Wessex severe asthma cohort

Lead Research Organisation: University of Southampton
Department Name: Inflammation Infection and Repair


Asthma is a common and disabling problem for many, particularly those with severe persistent disease that prevents them living a normal life. Standard asthma therapies are insufficient to control symptoms in these individuals and they live in fear of exacerbations that require emergency care and hospitalisation. There is thus an urgent need for the identification of novel therapeutic approaches that improve disease control and prevent disease exacerbation. To enable the more rapid conduct of trials with potential new treatments it is important to have well characterised patients, as it is recognised that severe asthma may arise from a range of causes and not all individuals are likely to benefit in the same way with specific interventions. With this in mind, this proposal will gather patients within the Wessex region with severe asthma, to form a Wessex severe asthma cohort, that can undergo detailed characterisation and be available to potentially take parts in trials of new therapies. This characterisation will involve documenting the impact of the disease on daily symptoms and quality of life, focusing on the presence and severity of nasal and sinus symptoms. Measures will be made of how well the lungs are working through a series of breathing tests. Biological samples, such as sputum, collected by inducing coughing, nasal washings, blood and urine will be collected and used to assess the nature, extent and severity of asthmatic inflammation within the airways and body. It is intended that the cohort would act as a focus for the evaluation of novel treatments that are being developed in the hope that they would lead to improvement in asthma in those with more severe disease. The characterisation would help determine which patients might best be selected for different interventions, dependent upon how these work, to give the best chance of identifying better treatments that can be developed to help improve the quality of life in those with severe asthma.

Technical Summary

This cohort of patients with persistent and severe asthma specifically responds to a significant unmet clinical need and is not duplicated within National Service Framework strategies or any Topic Specific Clinical Research Networks, as none exist for asthma. This will provide well characterised subjects that facilitate the proof of principle investigation of novel therapies with a sound rationale in this group of patients. The collection and characterisation of these patients reflects a strong partnership between NHS and academic respiratory physicians in Wessex and the close geographic localisation makes possible the potential conduct of sophisticated, mechanistic, translational, pharmacological studies that would not be possible in a widely disseminated cohort and for which Southampton has a proven track record.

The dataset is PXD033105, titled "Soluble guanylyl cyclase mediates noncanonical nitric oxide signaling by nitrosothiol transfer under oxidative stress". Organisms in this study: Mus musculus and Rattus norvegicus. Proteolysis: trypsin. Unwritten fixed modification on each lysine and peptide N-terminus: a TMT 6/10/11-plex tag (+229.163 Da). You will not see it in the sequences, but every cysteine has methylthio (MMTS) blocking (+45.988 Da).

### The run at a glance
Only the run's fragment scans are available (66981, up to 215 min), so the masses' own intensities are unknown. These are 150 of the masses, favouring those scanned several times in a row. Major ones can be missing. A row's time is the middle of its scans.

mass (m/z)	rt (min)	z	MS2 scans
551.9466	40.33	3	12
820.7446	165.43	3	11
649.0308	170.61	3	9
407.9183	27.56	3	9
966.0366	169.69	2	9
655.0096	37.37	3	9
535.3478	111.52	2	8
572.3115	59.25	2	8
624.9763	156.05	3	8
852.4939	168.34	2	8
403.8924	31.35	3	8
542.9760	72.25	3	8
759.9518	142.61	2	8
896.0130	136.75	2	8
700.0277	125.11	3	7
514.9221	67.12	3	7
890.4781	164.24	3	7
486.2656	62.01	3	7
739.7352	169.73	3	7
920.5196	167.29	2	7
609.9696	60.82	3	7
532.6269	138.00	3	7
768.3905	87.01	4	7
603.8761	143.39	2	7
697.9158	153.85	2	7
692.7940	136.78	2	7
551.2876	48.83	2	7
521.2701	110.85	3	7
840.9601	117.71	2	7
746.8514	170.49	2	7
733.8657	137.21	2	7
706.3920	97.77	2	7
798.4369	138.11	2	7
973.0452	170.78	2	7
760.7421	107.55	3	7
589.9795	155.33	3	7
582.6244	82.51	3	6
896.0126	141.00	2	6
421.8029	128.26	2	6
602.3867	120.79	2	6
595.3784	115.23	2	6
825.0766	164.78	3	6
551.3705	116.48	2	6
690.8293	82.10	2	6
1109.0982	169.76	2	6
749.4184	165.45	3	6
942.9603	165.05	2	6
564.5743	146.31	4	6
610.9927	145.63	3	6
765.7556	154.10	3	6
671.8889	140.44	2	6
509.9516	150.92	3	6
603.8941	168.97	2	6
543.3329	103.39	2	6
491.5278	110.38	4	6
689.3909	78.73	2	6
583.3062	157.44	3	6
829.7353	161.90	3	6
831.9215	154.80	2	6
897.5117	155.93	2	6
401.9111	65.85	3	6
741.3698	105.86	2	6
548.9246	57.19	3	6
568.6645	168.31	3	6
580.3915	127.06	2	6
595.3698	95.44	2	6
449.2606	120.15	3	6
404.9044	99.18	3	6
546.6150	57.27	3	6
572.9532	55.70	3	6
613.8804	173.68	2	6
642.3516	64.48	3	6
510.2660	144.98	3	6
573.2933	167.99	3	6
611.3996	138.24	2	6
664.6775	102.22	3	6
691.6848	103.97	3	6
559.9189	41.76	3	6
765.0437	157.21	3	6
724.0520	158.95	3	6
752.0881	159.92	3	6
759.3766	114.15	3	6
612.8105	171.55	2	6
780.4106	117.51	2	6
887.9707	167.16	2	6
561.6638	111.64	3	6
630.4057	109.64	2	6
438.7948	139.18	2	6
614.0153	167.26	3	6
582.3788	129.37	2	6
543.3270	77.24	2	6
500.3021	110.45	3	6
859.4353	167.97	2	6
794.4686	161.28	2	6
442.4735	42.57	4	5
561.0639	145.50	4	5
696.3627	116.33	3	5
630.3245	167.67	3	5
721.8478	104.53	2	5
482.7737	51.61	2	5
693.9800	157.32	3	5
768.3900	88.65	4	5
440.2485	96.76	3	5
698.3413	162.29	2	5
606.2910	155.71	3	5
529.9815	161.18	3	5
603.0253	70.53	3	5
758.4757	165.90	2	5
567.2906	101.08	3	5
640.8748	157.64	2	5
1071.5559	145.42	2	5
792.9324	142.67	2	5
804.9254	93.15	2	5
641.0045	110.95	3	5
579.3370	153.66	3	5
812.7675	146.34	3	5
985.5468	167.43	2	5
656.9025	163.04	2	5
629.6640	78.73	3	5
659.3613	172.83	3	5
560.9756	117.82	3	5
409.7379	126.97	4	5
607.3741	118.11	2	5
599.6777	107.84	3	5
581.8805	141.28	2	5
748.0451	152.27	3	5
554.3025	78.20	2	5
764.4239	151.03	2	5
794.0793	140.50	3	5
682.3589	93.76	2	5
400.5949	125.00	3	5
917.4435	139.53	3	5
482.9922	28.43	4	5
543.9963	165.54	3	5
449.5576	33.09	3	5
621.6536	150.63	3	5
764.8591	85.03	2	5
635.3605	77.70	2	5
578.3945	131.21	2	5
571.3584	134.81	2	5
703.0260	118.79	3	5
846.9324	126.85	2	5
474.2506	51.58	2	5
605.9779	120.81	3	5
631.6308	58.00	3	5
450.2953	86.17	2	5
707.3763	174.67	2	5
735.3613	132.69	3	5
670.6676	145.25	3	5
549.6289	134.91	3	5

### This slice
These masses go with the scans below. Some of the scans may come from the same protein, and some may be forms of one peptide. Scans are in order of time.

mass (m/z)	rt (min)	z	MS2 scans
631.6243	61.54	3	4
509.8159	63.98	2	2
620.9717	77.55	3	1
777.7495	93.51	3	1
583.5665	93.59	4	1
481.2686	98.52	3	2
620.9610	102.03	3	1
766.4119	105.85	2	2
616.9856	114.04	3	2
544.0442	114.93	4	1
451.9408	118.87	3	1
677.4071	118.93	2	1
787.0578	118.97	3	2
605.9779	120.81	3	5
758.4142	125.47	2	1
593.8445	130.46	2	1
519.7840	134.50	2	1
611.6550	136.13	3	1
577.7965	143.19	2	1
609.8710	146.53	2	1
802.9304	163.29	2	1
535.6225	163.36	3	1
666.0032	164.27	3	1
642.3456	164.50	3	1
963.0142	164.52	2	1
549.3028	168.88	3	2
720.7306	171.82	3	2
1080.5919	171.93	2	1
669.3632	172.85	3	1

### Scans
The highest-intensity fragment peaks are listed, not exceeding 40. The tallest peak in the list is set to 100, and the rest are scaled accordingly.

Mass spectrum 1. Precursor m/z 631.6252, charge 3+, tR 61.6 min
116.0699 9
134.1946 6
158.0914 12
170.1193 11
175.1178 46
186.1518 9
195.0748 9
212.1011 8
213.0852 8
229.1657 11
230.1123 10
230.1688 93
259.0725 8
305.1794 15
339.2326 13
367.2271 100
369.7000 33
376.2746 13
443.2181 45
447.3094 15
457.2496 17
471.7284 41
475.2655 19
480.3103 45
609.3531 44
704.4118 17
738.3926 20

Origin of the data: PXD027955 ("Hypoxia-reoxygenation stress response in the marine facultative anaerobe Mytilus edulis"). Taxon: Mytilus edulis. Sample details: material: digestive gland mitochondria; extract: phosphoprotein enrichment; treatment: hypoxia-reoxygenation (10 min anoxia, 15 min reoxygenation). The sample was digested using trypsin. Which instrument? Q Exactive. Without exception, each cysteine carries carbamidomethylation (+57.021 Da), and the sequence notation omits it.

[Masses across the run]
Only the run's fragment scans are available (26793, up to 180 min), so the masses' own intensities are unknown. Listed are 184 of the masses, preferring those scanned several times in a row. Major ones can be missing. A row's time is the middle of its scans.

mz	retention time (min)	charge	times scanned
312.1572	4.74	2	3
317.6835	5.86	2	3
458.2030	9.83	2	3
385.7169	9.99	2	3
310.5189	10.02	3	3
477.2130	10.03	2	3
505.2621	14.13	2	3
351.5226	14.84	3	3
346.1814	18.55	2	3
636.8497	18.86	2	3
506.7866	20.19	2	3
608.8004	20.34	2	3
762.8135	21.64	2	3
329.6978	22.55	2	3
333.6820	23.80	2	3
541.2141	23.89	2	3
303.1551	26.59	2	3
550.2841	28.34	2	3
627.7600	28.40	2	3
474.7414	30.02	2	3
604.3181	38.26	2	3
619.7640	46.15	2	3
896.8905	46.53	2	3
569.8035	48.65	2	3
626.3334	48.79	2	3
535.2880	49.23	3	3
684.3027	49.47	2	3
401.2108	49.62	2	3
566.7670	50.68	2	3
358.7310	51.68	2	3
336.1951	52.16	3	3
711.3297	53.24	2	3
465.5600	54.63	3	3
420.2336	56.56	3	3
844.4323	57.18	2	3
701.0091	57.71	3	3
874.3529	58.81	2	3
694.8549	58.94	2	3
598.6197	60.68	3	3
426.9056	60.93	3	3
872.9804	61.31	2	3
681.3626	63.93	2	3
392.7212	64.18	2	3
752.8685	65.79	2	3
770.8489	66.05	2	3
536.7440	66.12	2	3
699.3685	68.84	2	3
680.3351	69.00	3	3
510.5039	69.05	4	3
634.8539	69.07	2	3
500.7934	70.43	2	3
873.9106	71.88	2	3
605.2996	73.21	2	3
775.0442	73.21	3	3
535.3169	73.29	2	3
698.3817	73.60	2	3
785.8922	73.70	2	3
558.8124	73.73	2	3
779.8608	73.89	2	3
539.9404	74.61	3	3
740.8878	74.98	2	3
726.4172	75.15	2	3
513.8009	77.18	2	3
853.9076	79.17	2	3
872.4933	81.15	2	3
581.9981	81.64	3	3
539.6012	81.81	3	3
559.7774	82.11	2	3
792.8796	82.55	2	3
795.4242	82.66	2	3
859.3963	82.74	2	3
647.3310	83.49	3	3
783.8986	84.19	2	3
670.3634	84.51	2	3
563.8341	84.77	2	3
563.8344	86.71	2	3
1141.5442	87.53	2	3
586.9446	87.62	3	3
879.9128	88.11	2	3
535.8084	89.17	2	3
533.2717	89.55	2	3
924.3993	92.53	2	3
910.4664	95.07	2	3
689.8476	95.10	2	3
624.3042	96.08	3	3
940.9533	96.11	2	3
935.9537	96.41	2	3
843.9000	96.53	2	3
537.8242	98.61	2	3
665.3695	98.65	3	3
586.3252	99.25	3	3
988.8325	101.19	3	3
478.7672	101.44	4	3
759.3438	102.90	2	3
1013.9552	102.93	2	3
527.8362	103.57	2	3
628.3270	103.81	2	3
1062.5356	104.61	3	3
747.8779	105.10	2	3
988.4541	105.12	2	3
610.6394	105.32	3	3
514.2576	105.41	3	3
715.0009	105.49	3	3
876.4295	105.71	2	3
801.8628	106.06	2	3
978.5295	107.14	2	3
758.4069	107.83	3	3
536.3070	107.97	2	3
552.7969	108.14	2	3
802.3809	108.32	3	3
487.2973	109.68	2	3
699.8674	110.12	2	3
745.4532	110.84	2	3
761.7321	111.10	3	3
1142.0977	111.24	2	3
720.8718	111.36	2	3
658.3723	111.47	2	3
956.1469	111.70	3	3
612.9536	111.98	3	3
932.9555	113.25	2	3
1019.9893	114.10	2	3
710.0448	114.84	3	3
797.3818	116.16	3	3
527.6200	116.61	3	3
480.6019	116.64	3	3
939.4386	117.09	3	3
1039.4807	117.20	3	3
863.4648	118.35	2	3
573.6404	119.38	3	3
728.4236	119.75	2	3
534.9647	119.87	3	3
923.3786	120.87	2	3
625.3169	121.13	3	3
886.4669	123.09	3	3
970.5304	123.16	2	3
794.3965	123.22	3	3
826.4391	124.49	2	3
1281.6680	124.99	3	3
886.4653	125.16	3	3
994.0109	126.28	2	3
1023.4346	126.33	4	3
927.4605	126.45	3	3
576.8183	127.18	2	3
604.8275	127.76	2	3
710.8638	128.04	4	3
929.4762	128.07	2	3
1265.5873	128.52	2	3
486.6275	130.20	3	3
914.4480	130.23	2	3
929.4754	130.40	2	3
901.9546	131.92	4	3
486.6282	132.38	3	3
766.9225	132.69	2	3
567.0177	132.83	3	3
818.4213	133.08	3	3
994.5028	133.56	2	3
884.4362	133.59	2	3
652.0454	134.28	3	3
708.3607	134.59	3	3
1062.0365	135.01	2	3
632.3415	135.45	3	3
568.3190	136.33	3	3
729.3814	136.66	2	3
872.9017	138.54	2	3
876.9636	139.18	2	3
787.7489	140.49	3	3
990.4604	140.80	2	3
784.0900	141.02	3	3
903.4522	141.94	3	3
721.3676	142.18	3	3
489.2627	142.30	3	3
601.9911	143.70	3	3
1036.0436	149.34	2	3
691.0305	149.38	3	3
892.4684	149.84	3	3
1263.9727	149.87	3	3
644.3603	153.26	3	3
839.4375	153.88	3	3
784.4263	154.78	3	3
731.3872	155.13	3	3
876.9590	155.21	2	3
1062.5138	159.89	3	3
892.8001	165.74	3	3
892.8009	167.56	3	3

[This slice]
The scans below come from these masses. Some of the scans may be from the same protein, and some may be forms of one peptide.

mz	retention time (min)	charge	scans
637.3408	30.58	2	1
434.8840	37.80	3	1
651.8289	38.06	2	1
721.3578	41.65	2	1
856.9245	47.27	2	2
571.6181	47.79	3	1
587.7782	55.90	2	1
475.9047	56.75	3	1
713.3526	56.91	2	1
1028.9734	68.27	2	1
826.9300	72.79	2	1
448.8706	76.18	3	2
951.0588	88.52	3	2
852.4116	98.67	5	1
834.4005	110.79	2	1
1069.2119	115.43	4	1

Three hundred patients with asthma who, despite regular maintenance therapy at level 4 or level 5 of the British Thoracic Society asthma management guidelines, remain symptomatic and have unstable disease, in that they have a history of severe exacerbation necessitating a course of oral steroids or an increased in maintenance oral steroid dose, will be recruited. Characterisation, in addition to a detailed history which will include details of smoking habit and medication use, will consist of 1) patient centered questionnaires and diary card recording of upper and lower airway symptoms, to evaluate the impact of the disease on the individual, 2) physiological measures of lung function at home and in the laboratory before and after bronchodilator therapy, to assess lung function in relationship to the norm (predicted values), the natural diurnal variation and the short term pharmacological reversibility of any impairment, 3) biological sample collection to evaluate airway inflammation within the upper and lower airways and to store samples from induced sputum, nasal lavage, peripheral blood (serum and plasma) and urine for subsequent biomarker evaluation, for which separate funding would need to be applied for. Additional assessments include documentation of atopic status, measurement of BMI and measurement of urinary cotinine to verify tobacco smoking history.
A range of potential mechanistic proof of principle studies on novel therapies that could be undertaken on this cohort of patients with severe asthma are detailed, along with possible industrial collaborators. These focus on modifying the effect or exposure to trigger factors (viruses and bacteria), the underlying abnormal airway inflammation (eosinophilic and neutrophilic) or specific disease processes through molecular targeting.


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